Allston Christmas

I’ve now lived in Boston for eighteen years. During the first five years I lived in three different Boston neighborhoods – Allston, Brighton, and Fenway, before buying our home in Jamaica Plain. All our apartment leases began on September 1st and ended the next year on August 31. As those who live in Boston know, September 1 is the big move in day for many college students and other residents. With many people moving out of one place by midnight and moving into another apartment the next morning, this can frequently create some chaotic situations! Lots of household furniture is left discarded on the curb (with city officials often giving bed bug warnings on beds and couches to any would-be takers).

Other residents may go out looking for used items for their own places and movers need to be on guard! When packing your belongings into a moving truck, you’ll often need to make sure nothing is left outside for long as it may be scooped up rather quickly if it appears abandoned. In my first neighborhood of Allston, the September date was so commonly called “Allston Christmas” that, two years ago, Harpoon Brewery named a beer after the unofficial holiday, which they released again this year.

Another occurrence around move-in day (and sometimes other times of year) is seeing moving trucks getting “Storrowed.” This is the result of unfamiliar college students driving with moving trucks down Storrow Drive (which has a height limit of ten feet) and having the top of their truck get hit as it makes contact with a low bridge. Trillium, another brewery in Boston, named a beer after that local tradition. Both beers are excellent, for any readers who might be wondering!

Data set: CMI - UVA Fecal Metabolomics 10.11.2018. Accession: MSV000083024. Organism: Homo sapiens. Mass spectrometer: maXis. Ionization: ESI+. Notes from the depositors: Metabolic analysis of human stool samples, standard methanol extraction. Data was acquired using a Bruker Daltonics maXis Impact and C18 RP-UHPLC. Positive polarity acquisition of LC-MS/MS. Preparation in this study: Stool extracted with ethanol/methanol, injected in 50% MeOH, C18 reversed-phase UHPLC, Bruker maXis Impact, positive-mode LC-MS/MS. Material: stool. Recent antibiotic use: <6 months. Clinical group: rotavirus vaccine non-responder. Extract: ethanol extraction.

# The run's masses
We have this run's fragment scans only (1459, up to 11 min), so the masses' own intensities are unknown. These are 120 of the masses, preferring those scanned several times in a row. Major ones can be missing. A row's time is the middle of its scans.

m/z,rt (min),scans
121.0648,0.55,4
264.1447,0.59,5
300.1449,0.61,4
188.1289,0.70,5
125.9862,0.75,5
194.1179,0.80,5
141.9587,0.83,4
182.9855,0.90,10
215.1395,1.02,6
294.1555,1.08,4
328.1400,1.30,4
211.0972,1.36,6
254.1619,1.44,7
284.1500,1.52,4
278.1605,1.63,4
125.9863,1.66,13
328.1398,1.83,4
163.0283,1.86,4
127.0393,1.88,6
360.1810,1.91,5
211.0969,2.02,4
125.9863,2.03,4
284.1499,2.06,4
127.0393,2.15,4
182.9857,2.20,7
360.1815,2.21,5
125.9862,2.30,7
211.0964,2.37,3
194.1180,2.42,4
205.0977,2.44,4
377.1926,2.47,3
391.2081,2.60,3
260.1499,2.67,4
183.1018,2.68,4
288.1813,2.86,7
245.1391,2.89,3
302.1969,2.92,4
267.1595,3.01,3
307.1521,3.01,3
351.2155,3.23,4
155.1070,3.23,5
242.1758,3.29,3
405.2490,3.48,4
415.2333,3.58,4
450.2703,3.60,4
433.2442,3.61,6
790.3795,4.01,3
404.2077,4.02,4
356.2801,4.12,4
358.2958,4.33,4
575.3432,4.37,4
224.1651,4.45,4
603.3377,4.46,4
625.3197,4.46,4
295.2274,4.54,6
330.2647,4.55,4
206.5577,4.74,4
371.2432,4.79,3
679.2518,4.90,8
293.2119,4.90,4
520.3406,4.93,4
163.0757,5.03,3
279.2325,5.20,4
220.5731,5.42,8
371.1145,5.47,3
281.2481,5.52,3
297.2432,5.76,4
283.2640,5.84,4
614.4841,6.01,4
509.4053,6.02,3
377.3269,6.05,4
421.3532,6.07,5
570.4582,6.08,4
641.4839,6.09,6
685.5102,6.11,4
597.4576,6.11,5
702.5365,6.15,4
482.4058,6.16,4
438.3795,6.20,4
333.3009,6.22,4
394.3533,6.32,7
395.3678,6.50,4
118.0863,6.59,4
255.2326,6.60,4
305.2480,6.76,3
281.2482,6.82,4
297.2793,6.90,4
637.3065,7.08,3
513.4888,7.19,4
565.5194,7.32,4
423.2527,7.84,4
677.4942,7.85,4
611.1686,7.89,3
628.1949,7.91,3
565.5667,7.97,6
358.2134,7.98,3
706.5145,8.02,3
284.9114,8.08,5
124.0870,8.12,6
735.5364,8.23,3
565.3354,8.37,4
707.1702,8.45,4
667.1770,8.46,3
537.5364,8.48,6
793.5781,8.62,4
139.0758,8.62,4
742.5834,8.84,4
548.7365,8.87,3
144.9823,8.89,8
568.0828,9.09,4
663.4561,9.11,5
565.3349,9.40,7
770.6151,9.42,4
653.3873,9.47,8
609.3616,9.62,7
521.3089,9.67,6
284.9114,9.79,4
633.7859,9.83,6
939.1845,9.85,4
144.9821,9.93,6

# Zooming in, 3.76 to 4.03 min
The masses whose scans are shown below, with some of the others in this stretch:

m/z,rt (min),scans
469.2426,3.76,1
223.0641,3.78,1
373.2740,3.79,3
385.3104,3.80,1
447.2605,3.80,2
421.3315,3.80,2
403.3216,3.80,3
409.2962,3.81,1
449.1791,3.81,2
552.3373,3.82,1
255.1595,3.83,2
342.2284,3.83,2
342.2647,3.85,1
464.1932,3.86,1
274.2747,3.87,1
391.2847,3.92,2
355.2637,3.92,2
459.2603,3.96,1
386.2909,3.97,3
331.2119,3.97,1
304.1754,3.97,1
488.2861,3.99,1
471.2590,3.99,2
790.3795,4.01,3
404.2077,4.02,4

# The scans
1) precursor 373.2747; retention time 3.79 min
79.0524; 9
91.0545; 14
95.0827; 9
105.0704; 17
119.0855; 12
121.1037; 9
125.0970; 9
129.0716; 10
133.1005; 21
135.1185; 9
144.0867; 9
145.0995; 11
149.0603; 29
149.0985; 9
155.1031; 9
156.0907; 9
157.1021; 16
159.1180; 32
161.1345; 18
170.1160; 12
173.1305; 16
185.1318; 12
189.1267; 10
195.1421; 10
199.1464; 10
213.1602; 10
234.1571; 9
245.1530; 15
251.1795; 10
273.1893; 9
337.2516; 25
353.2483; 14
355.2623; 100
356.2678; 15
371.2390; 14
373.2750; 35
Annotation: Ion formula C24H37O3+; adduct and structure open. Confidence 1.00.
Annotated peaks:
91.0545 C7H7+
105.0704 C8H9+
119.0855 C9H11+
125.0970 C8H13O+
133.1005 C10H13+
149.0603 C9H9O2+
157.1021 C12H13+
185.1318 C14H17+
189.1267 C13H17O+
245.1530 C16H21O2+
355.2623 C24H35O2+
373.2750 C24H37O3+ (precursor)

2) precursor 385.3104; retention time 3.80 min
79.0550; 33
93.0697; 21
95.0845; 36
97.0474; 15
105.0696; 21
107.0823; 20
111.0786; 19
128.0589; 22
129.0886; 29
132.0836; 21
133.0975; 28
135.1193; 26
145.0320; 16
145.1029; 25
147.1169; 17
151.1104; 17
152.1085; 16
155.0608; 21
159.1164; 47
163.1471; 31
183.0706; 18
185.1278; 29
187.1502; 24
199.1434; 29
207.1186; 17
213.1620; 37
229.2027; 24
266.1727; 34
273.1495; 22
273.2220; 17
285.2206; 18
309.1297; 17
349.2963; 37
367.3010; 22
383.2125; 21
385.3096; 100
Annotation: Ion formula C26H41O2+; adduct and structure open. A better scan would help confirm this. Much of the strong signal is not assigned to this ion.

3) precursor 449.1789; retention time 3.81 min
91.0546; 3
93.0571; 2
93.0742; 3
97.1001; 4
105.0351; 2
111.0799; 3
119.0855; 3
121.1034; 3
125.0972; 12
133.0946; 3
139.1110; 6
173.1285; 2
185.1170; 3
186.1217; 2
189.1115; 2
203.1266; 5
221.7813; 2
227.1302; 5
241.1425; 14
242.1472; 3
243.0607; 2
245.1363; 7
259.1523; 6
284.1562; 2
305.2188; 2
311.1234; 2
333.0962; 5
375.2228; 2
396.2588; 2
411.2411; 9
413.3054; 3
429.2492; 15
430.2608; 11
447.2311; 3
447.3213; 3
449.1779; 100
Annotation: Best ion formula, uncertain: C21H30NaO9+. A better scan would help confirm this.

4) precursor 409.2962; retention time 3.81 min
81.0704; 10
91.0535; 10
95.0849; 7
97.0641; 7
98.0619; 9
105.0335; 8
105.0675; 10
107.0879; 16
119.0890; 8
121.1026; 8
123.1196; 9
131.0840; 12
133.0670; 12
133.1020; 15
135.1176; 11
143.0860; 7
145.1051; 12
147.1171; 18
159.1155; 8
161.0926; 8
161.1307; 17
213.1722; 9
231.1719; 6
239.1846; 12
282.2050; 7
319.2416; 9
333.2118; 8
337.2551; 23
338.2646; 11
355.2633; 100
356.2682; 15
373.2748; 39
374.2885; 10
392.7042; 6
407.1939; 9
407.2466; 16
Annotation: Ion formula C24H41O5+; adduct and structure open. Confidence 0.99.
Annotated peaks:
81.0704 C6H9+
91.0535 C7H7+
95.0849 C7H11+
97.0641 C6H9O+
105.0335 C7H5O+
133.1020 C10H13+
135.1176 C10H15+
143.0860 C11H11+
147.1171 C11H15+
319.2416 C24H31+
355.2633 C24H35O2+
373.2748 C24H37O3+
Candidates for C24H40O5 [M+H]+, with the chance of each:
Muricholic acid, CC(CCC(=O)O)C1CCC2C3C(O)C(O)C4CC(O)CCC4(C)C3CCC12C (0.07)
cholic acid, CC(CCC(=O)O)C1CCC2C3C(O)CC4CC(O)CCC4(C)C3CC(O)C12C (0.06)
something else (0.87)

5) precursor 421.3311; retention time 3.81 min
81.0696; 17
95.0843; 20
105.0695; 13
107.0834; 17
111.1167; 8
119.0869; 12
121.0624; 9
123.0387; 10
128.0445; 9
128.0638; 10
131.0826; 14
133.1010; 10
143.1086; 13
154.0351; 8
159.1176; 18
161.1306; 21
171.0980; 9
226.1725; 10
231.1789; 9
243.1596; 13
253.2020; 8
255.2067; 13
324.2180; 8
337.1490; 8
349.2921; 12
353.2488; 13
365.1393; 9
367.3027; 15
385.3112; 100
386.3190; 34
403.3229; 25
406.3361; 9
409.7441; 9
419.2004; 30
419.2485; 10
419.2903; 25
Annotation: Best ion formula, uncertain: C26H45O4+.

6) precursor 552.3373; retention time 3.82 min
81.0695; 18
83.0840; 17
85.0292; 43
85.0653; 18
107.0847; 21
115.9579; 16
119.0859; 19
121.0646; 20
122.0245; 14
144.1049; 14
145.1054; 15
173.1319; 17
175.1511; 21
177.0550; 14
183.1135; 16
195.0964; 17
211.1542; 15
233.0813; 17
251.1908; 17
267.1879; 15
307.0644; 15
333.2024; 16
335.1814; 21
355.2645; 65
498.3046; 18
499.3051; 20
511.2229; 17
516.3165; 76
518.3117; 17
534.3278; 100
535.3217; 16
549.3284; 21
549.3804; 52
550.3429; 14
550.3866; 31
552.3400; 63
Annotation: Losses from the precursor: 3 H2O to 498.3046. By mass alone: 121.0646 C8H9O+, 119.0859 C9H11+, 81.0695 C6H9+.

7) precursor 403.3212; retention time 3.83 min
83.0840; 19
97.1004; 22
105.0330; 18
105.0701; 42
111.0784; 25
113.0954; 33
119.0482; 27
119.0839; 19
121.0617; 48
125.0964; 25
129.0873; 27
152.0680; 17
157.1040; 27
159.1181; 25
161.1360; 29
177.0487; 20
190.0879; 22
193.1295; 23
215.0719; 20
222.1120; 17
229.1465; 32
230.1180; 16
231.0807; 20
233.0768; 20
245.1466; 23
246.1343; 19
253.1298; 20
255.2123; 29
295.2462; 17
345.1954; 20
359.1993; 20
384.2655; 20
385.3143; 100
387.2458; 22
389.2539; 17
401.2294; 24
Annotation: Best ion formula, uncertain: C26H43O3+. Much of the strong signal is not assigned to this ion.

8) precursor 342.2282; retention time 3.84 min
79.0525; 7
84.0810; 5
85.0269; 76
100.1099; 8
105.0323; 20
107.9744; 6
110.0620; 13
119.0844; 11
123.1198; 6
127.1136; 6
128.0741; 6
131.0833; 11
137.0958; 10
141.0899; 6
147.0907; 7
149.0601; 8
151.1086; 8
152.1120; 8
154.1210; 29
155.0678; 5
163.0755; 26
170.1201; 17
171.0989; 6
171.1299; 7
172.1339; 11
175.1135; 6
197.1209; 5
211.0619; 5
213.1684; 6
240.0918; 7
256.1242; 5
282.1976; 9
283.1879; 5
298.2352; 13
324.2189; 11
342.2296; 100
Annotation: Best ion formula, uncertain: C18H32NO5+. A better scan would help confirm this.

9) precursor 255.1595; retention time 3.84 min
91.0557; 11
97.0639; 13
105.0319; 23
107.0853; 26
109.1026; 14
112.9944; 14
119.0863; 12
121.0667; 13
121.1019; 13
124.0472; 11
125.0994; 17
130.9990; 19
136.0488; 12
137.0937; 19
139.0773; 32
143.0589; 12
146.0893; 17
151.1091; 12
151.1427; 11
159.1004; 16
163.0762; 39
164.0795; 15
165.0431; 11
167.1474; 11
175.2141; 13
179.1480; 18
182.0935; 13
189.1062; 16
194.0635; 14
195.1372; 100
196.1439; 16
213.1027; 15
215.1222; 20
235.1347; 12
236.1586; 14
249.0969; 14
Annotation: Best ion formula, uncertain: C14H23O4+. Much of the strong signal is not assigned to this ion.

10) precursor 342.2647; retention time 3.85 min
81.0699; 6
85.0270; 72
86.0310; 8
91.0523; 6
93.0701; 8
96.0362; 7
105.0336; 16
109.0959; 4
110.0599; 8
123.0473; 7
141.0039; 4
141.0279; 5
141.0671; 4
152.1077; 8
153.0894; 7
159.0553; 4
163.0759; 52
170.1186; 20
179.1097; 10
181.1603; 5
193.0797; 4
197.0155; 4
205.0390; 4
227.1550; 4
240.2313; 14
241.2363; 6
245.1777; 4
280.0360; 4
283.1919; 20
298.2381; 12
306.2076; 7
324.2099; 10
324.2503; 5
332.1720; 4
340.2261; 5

What made me think of Boston’s move-in day was when I recently looked at some manuscript papers at NEHGS for members of the Willey family, who lived in Boston in the early twentieth century. Within these papers was a lease from 1918 for a five-room fourth floor apartment in Boston’s Beacon Hill neighborhood. There on the lease was the same dreaded move-in day: September 1st!

But what was more surprising was the rent. Four hundred twenty-five dollars a year, to be paid in monthly installments of just over thirty-five dollars! In 1918, thirty-five dollars was roughly equivalent to six hundred thirty-three dollars today. The same apartment today rents for almost five thousand dollars a month! While apartment leases are not preserved in the same way land records are, they certainly can give an insight into costs in previous eras. This lease provided zero help for the genealogical question I had pertaining to the Willey family, but it gave me some entertainment on Boston history!

About Christopher C. Child

Chris Child has worked for various departments at NEHGS since 1997 and became a full-time employee in July 2003. He has been a member of NEHGS since the age of eleven. He has written several articles in American Ancestors, The New England Historical and Genealogical Register, and The Mayflower Descendant. He is the co-editor of The Ancestry of Catherine Middleton (NEHGS, 2011), co-author of The Descendants of Judge John Lowell of Newburyport, Massachusetts (Newbury Street Press, 2011) and Ancestors and Descendants of George Rufus and Alice Nelson Pratt (Newbury Street Press, 2013), and author of The Nelson Family of Rowley, Massachusetts (Newbury Street Press, 2014). Chris holds a B.A. in history from Drew University in Madison, New Jersey.